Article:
"Domesticated plants---monstrosities, you called them. They grew in a controlled environment, protected, mollycoddled, grafted onto the stronger roots of other plants so they could survive; deviations from their true form in nature. They might be highly decorative, you said, bred for dazzling colors, but essentially they were monstrosities." She was speaking faster now, the logic of her words gathering force as she spoke. "I asked you---do you remember---what would happen to the if they were left to grow wild. Whether they could survive?" (p. 385)
I suppose one of the reasons I accepted The Fever Tree for review was because Julian Fellowes, creator of Downton Abbey, said he loved it. But I kept reading of South Africa, all this snowy day in the Midwest, because the story completely drew me in.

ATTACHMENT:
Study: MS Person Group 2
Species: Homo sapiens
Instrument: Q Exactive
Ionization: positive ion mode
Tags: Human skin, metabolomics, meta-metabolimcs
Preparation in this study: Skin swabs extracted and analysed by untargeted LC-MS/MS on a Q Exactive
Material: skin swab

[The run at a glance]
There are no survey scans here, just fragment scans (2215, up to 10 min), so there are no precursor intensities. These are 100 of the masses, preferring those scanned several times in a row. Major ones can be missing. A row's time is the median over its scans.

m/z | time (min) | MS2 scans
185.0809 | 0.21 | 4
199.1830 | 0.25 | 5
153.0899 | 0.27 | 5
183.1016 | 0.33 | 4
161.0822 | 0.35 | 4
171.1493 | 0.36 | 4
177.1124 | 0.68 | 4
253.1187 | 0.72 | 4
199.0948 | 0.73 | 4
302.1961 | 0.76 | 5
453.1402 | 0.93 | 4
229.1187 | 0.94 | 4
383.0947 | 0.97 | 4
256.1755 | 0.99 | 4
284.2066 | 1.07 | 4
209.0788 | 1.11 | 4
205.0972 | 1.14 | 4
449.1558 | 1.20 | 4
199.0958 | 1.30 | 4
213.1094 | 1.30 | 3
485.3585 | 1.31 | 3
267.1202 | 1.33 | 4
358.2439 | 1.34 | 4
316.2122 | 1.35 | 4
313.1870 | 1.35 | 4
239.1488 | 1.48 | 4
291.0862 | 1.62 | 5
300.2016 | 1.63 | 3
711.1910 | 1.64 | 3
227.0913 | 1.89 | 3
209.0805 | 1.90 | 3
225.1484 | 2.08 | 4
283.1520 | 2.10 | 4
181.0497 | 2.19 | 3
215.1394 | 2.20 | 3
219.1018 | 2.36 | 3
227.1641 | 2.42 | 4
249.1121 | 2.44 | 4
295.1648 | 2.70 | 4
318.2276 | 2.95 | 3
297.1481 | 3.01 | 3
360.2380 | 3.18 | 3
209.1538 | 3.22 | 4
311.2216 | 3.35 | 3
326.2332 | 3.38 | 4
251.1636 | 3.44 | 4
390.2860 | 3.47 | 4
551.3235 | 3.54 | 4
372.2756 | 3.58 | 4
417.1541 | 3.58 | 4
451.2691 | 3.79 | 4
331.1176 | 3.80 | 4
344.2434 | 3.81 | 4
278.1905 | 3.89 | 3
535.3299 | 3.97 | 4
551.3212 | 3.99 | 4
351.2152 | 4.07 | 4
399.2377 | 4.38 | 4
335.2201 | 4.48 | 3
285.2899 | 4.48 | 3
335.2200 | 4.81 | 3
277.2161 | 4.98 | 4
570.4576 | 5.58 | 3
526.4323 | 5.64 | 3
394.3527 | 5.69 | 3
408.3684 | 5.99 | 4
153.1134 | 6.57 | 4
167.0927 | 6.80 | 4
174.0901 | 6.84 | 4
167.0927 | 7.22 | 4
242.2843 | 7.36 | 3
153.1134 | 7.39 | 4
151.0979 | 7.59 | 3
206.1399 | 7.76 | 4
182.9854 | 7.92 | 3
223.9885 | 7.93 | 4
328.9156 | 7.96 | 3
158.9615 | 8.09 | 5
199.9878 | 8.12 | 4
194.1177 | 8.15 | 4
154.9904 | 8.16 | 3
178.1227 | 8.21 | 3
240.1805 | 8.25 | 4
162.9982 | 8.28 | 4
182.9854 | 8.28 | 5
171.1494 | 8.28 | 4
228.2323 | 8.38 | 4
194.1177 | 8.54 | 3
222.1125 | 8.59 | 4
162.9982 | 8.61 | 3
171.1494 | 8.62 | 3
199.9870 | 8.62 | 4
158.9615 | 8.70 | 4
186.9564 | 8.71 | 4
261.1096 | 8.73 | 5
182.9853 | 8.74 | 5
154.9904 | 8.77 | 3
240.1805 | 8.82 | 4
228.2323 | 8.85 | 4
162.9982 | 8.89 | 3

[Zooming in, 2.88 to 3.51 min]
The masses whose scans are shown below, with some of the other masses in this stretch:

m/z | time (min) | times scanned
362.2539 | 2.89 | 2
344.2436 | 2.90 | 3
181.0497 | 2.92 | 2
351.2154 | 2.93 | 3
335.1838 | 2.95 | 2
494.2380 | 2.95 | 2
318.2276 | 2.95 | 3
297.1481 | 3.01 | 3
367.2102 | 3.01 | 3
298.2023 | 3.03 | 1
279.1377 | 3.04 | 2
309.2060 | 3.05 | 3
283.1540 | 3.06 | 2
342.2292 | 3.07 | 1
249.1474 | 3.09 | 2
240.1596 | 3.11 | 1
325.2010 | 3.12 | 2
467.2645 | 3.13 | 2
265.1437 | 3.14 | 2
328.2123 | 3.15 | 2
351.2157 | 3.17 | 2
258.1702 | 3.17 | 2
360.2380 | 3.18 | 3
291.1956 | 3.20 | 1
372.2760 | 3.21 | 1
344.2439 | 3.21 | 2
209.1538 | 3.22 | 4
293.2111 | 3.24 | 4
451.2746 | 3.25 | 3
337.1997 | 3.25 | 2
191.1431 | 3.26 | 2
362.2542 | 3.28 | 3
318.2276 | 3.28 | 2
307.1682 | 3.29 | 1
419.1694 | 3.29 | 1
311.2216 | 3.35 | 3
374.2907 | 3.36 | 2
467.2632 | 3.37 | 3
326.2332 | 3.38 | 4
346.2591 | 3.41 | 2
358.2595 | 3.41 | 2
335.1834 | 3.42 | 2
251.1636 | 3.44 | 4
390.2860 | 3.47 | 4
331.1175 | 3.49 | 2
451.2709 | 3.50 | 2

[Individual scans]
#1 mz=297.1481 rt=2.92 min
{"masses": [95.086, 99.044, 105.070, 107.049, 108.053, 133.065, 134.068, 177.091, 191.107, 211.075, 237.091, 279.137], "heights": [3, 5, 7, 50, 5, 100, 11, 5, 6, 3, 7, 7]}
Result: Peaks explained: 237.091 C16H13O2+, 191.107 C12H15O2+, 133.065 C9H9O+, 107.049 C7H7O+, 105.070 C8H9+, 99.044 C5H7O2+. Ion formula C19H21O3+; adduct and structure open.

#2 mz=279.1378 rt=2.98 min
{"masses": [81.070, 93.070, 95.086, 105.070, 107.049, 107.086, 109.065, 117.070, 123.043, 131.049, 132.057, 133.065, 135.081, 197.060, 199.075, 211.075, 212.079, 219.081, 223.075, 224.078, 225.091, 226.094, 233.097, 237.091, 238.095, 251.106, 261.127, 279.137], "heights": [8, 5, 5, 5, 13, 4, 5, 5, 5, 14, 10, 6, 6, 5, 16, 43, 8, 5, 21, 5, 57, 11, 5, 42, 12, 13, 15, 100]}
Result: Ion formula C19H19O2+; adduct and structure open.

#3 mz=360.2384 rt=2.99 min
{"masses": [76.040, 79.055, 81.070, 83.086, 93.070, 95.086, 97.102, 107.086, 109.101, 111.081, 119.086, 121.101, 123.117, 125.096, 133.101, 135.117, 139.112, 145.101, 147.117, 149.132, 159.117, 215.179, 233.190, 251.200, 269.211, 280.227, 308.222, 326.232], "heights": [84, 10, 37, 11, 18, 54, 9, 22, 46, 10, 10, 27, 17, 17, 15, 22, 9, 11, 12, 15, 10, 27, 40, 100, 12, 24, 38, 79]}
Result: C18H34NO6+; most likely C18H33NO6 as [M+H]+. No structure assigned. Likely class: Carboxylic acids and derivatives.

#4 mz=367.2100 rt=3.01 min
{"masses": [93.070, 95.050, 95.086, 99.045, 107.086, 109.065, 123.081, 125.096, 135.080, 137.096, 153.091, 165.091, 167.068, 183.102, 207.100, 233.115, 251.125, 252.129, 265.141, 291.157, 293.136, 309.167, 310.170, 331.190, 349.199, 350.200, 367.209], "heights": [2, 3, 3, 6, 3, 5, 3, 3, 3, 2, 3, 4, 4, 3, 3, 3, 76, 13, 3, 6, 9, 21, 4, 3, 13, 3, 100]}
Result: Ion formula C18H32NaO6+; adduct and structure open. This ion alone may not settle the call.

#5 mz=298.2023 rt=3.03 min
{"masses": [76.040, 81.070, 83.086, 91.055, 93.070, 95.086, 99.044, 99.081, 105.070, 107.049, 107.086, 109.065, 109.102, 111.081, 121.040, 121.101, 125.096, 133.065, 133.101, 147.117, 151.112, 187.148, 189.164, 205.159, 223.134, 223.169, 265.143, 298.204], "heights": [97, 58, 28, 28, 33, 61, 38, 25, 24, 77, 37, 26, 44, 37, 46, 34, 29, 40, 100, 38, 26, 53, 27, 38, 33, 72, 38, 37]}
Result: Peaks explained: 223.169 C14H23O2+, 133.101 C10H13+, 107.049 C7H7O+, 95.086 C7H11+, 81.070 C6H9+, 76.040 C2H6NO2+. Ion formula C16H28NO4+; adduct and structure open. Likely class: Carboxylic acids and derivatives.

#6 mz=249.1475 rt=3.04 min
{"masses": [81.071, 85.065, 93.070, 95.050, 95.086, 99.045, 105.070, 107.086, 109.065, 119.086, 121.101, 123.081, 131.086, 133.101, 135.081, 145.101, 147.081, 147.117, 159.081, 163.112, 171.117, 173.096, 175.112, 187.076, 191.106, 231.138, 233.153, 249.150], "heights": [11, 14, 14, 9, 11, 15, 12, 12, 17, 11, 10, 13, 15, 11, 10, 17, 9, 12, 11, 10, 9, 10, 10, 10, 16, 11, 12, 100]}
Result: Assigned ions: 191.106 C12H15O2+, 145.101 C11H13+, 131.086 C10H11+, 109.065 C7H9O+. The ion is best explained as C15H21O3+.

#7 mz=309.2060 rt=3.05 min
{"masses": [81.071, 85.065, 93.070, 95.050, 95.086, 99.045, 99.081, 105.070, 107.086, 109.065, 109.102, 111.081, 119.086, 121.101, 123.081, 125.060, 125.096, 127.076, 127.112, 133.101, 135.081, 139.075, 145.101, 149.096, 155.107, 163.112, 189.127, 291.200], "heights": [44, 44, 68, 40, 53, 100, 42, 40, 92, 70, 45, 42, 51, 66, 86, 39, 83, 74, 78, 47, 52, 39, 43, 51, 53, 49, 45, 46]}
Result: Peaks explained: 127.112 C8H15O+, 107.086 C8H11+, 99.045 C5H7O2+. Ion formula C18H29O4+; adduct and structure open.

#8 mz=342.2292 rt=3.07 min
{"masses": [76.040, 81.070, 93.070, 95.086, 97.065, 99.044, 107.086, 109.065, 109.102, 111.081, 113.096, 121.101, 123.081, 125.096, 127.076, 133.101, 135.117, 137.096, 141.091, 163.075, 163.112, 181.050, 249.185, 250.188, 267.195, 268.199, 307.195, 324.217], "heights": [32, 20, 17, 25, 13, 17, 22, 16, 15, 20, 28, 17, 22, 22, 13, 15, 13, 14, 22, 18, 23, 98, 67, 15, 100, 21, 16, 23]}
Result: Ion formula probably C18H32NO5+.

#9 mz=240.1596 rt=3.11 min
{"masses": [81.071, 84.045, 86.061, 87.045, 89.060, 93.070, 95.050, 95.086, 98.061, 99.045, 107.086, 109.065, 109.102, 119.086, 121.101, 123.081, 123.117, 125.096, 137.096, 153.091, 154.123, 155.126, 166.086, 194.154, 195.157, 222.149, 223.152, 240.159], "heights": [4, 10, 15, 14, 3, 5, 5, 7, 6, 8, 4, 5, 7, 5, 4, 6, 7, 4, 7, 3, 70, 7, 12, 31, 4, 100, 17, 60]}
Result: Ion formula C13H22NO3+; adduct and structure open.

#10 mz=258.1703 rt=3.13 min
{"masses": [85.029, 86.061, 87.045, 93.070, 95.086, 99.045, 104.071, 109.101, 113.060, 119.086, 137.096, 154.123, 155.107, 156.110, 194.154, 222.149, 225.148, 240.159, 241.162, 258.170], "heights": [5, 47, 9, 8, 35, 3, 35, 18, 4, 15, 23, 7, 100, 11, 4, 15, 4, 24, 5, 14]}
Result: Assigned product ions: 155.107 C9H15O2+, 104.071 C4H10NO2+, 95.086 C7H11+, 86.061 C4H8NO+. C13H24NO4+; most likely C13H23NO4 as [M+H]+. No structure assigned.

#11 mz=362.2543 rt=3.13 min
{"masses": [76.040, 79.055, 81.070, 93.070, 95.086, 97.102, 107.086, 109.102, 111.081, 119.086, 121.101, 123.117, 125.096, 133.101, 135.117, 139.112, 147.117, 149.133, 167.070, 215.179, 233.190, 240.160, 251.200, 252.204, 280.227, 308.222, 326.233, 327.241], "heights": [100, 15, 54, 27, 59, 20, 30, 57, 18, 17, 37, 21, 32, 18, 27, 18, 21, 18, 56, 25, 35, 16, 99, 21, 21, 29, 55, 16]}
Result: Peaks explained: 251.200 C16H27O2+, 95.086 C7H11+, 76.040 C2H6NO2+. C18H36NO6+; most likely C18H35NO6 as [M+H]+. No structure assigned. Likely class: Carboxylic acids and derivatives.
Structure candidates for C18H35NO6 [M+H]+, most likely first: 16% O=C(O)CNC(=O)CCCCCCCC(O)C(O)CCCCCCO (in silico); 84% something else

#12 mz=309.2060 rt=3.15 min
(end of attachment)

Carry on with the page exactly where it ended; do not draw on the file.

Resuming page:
The novel has been compared to Out of Africa, and that would be an obvious choice. But, it is an unimaginative comparison. To me, the story more closely resembles A Painted Veil, in that a young English woman agrees to marry a man she does not love, and shortly thereafter is completely seduced by another. Edwin Matthews, her fiancé, is a fine man. He quarantines and vaccinates people in South Africa, trying his best to see that those working in the diamond mines are cared for. Yet Frances cannot see his honorable qualities for the boredom she feels in comparison to the other man's touch.
This could have been a romantic novel, with nothing to claim beyond erotically charged encounters and passionate embraces. But the lessons learned, and the setting in which it takes place, carries this novel to other heights. I was drawn in by the story; I was uplifted by the polishing of character which takes place right alongside the cultivating of the diamonds.